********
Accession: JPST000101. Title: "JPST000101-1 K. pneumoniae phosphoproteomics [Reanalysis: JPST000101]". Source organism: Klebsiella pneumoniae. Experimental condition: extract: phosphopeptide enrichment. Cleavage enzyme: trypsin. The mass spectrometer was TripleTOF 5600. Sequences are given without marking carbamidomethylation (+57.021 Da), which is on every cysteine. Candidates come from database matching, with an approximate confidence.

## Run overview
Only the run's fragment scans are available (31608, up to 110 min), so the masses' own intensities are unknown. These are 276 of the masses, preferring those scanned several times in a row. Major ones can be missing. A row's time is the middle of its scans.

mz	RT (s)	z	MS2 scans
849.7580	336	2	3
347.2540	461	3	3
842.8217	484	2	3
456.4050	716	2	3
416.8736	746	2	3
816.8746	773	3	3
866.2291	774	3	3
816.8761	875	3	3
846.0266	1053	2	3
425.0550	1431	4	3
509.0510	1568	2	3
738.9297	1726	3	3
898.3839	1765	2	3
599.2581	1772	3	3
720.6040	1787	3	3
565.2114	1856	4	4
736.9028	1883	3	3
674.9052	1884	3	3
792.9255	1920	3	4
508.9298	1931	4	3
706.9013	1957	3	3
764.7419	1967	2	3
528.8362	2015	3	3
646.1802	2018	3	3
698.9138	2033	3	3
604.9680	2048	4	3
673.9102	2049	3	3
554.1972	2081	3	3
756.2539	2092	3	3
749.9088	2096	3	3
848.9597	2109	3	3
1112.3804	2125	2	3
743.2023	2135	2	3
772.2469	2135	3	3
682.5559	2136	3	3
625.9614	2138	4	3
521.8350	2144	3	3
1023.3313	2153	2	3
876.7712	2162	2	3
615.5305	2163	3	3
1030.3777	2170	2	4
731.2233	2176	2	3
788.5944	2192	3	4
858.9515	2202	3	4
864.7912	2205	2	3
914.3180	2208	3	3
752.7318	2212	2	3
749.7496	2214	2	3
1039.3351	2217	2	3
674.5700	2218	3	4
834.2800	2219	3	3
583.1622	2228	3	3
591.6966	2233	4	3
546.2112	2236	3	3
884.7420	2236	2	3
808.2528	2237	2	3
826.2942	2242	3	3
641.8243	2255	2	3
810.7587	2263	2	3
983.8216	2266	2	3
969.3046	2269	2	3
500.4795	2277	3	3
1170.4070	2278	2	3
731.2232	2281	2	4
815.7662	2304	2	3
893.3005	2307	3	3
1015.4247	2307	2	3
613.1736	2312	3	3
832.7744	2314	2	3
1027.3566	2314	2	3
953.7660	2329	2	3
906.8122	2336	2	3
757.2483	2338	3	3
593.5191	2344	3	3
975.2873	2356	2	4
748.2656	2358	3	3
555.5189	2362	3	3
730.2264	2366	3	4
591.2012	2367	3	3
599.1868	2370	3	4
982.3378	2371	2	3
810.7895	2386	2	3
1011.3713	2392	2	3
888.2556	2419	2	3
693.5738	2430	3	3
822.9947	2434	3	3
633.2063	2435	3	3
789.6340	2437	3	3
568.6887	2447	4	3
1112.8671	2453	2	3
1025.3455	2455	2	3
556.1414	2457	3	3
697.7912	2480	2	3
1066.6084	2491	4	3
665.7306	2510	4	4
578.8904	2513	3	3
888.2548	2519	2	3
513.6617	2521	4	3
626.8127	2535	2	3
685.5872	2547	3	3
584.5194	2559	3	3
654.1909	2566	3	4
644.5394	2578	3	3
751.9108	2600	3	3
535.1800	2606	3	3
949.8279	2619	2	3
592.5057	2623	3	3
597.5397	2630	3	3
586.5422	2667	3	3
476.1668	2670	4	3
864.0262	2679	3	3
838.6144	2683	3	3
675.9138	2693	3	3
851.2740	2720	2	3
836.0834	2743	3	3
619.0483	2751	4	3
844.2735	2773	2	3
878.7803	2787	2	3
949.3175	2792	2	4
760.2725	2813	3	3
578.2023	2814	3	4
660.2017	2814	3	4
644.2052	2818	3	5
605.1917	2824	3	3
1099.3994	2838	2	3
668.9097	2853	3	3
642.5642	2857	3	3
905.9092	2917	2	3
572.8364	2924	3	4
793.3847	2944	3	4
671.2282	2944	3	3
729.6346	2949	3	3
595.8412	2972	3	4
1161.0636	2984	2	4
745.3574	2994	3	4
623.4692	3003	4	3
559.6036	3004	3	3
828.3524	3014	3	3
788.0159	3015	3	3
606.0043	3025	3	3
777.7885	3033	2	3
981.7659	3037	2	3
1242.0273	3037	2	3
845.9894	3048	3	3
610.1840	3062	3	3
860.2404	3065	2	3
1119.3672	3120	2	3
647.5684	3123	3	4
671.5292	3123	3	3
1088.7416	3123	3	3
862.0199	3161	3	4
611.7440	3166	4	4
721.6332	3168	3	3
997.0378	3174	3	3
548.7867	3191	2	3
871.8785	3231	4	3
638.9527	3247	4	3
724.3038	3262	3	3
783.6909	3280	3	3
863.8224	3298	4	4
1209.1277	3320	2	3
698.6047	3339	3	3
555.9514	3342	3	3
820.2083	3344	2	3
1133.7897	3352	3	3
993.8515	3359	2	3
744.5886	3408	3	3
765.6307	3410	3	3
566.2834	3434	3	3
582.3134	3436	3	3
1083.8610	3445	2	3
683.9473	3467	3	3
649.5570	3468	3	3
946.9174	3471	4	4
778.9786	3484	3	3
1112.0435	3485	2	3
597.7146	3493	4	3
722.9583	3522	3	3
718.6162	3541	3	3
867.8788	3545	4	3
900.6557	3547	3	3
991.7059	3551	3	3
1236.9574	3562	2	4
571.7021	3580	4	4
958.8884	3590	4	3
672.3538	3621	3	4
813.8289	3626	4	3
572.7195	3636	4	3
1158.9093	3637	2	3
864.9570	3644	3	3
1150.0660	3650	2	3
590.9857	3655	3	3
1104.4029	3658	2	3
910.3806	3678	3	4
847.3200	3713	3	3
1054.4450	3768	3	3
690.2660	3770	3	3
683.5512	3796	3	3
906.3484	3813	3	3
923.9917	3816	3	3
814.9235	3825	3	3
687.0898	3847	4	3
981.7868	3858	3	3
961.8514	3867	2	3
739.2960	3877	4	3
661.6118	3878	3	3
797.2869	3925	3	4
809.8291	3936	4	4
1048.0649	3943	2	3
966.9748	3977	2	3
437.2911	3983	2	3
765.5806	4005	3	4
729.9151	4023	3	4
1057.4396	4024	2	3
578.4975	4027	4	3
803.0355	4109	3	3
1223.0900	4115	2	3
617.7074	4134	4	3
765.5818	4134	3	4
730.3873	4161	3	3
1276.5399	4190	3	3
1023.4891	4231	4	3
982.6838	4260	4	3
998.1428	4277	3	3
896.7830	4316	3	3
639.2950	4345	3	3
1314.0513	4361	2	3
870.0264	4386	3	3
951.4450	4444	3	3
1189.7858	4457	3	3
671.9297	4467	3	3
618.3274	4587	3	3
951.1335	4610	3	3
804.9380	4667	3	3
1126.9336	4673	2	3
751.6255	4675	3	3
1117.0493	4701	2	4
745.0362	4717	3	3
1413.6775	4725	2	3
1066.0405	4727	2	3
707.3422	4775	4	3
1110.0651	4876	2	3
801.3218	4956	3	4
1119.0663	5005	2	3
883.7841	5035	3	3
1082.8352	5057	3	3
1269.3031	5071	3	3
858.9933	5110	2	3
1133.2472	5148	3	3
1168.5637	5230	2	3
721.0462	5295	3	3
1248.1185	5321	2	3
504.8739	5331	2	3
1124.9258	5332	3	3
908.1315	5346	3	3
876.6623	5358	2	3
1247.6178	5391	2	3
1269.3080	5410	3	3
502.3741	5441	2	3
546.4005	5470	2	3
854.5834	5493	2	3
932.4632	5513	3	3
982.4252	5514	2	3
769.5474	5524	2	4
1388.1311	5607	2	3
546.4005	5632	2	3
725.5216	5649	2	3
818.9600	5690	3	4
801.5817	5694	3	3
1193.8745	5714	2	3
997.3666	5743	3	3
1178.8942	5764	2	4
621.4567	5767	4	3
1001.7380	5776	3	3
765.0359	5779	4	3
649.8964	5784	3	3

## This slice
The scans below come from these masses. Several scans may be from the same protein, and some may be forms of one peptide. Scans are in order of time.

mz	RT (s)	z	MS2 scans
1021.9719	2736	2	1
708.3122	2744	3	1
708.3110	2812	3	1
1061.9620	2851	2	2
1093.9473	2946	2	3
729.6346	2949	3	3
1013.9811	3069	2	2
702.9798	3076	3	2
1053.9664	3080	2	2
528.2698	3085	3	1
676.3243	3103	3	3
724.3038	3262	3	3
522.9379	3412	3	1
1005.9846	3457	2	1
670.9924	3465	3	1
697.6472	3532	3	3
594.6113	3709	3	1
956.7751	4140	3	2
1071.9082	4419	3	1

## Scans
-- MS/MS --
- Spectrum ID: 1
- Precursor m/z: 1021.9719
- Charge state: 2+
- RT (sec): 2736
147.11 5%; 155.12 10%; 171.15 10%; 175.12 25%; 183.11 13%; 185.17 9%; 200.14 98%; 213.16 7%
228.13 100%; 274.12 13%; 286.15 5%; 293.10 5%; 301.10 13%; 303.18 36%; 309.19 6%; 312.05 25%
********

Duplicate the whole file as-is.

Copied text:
Accession: JPST000101. Title: "JPST000101-1 K. pneumoniae phosphoproteomics [Reanalysis: JPST000101]". Source organism: Klebsiella pneumoniae. Experimental condition: extract: phosphopeptide enrichment. Cleavage enzyme: trypsin. The mass spectrometer was TripleTOF 5600. Sequences are given without marking carbamidomethylation (+57.021 Da), which is on every cysteine. Candidates come from database matching, with an approximate confidence.

## Run overview
Only the run's fragment scans are available (31608, up to 110 min), so the masses' own intensities are unknown. These are 276 of the masses, preferring those scanned several times in a row. Major ones can be missing. A row's time is the middle of its scans.

mz	RT (s)	z	MS2 scans
849.7580	336	2	3
347.2540	461	3	3
842.8217	484	2	3
456.4050	716	2	3
416.8736	746	2	3
816.8746	773	3	3
866.2291	774	3	3
816.8761	875	3	3
846.0266	1053	2	3
425.0550	1431	4	3
509.0510	1568	2	3
738.9297	1726	3	3
898.3839	1765	2	3
599.2581	1772	3	3
720.6040	1787	3	3
565.2114	1856	4	4
736.9028	1883	3	3
674.9052	1884	3	3
792.9255	1920	3	4
508.9298	1931	4	3
706.9013	1957	3	3
764.7419	1967	2	3
528.8362	2015	3	3
646.1802	2018	3	3
698.9138	2033	3	3
604.9680	2048	4	3
673.9102	2049	3	3
554.1972	2081	3	3
756.2539	2092	3	3
749.9088	2096	3	3
848.9597	2109	3	3
1112.3804	2125	2	3
743.2023	2135	2	3
772.2469	2135	3	3
682.5559	2136	3	3
625.9614	2138	4	3
521.8350	2144	3	3
1023.3313	2153	2	3
876.7712	2162	2	3
615.5305	2163	3	3
1030.3777	2170	2	4
731.2233	2176	2	3
788.5944	2192	3	4
858.9515	2202	3	4
864.7912	2205	2	3
914.3180	2208	3	3
752.7318	2212	2	3
749.7496	2214	2	3
1039.3351	2217	2	3
674.5700	2218	3	4
834.2800	2219	3	3
583.1622	2228	3	3
591.6966	2233	4	3
546.2112	2236	3	3
884.7420	2236	2	3
808.2528	2237	2	3
826.2942	2242	3	3
641.8243	2255	2	3
810.7587	2263	2	3
983.8216	2266	2	3
969.3046	2269	2	3
500.4795	2277	3	3
1170.4070	2278	2	3
731.2232	2281	2	4
815.7662	2304	2	3
893.3005	2307	3	3
1015.4247	2307	2	3
613.1736	2312	3	3
832.7744	2314	2	3
1027.3566	2314	2	3
953.7660	2329	2	3
906.8122	2336	2	3
757.2483	2338	3	3
593.5191	2344	3	3
975.2873	2356	2	4
748.2656	2358	3	3
555.5189	2362	3	3
730.2264	2366	3	4
591.2012	2367	3	3
599.1868	2370	3	4
982.3378	2371	2	3
810.7895	2386	2	3
1011.3713	2392	2	3
888.2556	2419	2	3
693.5738	2430	3	3
822.9947	2434	3	3
633.2063	2435	3	3
789.6340	2437	3	3
568.6887	2447	4	3
1112.8671	2453	2	3
1025.3455	2455	2	3
556.1414	2457	3	3
697.7912	2480	2	3
1066.6084	2491	4	3
665.7306	2510	4	4
578.8904	2513	3	3
888.2548	2519	2	3
513.6617	2521	4	3
626.8127	2535	2	3
685.5872	2547	3	3
584.5194	2559	3	3
654.1909	2566	3	4
644.5394	2578	3	3
751.9108	2600	3	3
535.1800	2606	3	3
949.8279	2619	2	3
592.5057	2623	3	3
597.5397	2630	3	3
586.5422	2667	3	3
476.1668	2670	4	3
864.0262	2679	3	3
838.6144	2683	3	3
675.9138	2693	3	3
851.2740	2720	2	3
836.0834	2743	3	3
619.0483	2751	4	3
844.2735	2773	2	3
878.7803	2787	2	3
949.3175	2792	2	4
760.2725	2813	3	3
578.2023	2814	3	4
660.2017	2814	3	4
644.2052	2818	3	5
605.1917	2824	3	3
1099.3994	2838	2	3
668.9097	2853	3	3
642.5642	2857	3	3
905.9092	2917	2	3
572.8364	2924	3	4
793.3847	2944	3	4
671.2282	2944	3	3
729.6346	2949	3	3
595.8412	2972	3	4
1161.0636	2984	2	4
745.3574	2994	3	4
623.4692	3003	4	3
559.6036	3004	3	3
828.3524	3014	3	3
788.0159	3015	3	3
606.0043	3025	3	3
777.7885	3033	2	3
981.7659	3037	2	3
1242.0273	3037	2	3
845.9894	3048	3	3
610.1840	3062	3	3
860.2404	3065	2	3
1119.3672	3120	2	3
647.5684	3123	3	4
671.5292	3123	3	3
1088.7416	3123	3	3
862.0199	3161	3	4
611.7440	3166	4	4
721.6332	3168	3	3
997.0378	3174	3	3
548.7867	3191	2	3
871.8785	3231	4	3
638.9527	3247	4	3
724.3038	3262	3	3
783.6909	3280	3	3
863.8224	3298	4	4
1209.1277	3320	2	3
698.6047	3339	3	3
555.9514	3342	3	3
820.2083	3344	2	3
1133.7897	3352	3	3
993.8515	3359	2	3
744.5886	3408	3	3
765.6307	3410	3	3
566.2834	3434	3	3
582.3134	3436	3	3
1083.8610	3445	2	3
683.9473	3467	3	3
649.5570	3468	3	3
946.9174	3471	4	4
778.9786	3484	3	3
1112.0435	3485	2	3
597.7146	3493	4	3
722.9583	3522	3	3
718.6162	3541	3	3
867.8788	3545	4	3
900.6557	3547	3	3
991.7059	3551	3	3
1236.9574	3562	2	4
571.7021	3580	4	4
958.8884	3590	4	3
672.3538	3621	3	4
813.8289	3626	4	3
572.7195	3636	4	3
1158.9093	3637	2	3
864.9570	3644	3	3
1150.0660	3650	2	3
590.9857	3655	3	3
1104.4029	3658	2	3
910.3806	3678	3	4
847.3200	3713	3	3
1054.4450	3768	3	3
690.2660	3770	3	3
683.5512	3796	3	3
906.3484	3813	3	3
923.9917	3816	3	3
814.9235	3825	3	3
687.0898	3847	4	3
981.7868	3858	3	3
961.8514	3867	2	3
739.2960	3877	4	3
661.6118	3878	3	3
797.2869	3925	3	4
809.8291	3936	4	4
1048.0649	3943	2	3
966.9748	3977	2	3
437.2911	3983	2	3
765.5806	4005	3	4
729.9151	4023	3	4
1057.4396	4024	2	3
578.4975	4027	4	3
803.0355	4109	3	3
1223.0900	4115	2	3
617.7074	4134	4	3
765.5818	4134	3	4
730.3873	4161	3	3
1276.5399	4190	3	3
1023.4891	4231	4	3
982.6838	4260	4	3
998.1428	4277	3	3
896.7830	4316	3	3
639.2950	4345	3	3
1314.0513	4361	2	3
870.0264	4386	3	3
951.4450	4444	3	3
1189.7858	4457	3	3
671.9297	4467	3	3
618.3274	4587	3	3
951.1335	4610	3	3
804.9380	4667	3	3
1126.9336	4673	2	3
751.6255	4675	3	3
1117.0493	4701	2	4
745.0362	4717	3	3
1413.6775	4725	2	3
1066.0405	4727	2	3
707.3422	4775	4	3
1110.0651	4876	2	3
801.3218	4956	3	4
1119.0663	5005	2	3
883.7841	5035	3	3
1082.8352	5057	3	3
1269.3031	5071	3	3
858.9933	5110	2	3
1133.2472	5148	3	3
1168.5637	5230	2	3
721.0462	5295	3	3
1248.1185	5321	2	3
504.8739	5331	2	3
1124.9258	5332	3	3
908.1315	5346	3	3
876.6623	5358	2	3
1247.6178	5391	2	3
1269.3080	5410	3	3
502.3741	5441	2	3
546.4005	5470	2	3
854.5834	5493	2	3
932.4632	5513	3	3
982.4252	5514	2	3
769.5474	5524	2	4
1388.1311	5607	2	3
546.4005	5632	2	3
725.5216	5649	2	3
818.9600	5690	3	4
801.5817	5694	3	3
1193.8745	5714	2	3
997.3666	5743	3	3
1178.8942	5764	2	4
621.4567	5767	4	3
1001.7380	5776	3	3
765.0359	5779	4	3
649.8964	5784	3	3

## This slice
The scans below come from these masses. Several scans may be from the same protein, and some may be forms of one peptide. Scans are in order of time.

mz	RT (s)	z	MS2 scans
1021.9719	2736	2	1
708.3122	2744	3	1
708.3110	2812	3	1
1061.9620	2851	2	2
1093.9473	2946	2	3
729.6346	2949	3	3
1013.9811	3069	2	2
702.9798	3076	3	2
1053.9664	3080	2	2
528.2698	3085	3	1
676.3243	3103	3	3
724.3038	3262	3	3
522.9379	3412	3	1
1005.9846	3457	2	1
670.9924	3465	3	1
697.6472	3532	3	3
594.6113	3709	3	1
956.7751	4140	3	2
1071.9082	4419	3	1

## Scans
-- MS/MS --
- Spectrum ID: 1
- Precursor m/z: 1021.9719
- Charge state: 2+
- RT (sec): 2736
147.11 5%; 155.12 10%; 171.15 10%; 175.12 25%; 183.11 13%; 185.17 9%; 200.14 98%; 213.16 7%
228.13 100%; 274.12 13%; 286.15 5%; 293.10 5%; 301.10 13%; 303.18 36%; 309.19 6%; 312.05 25%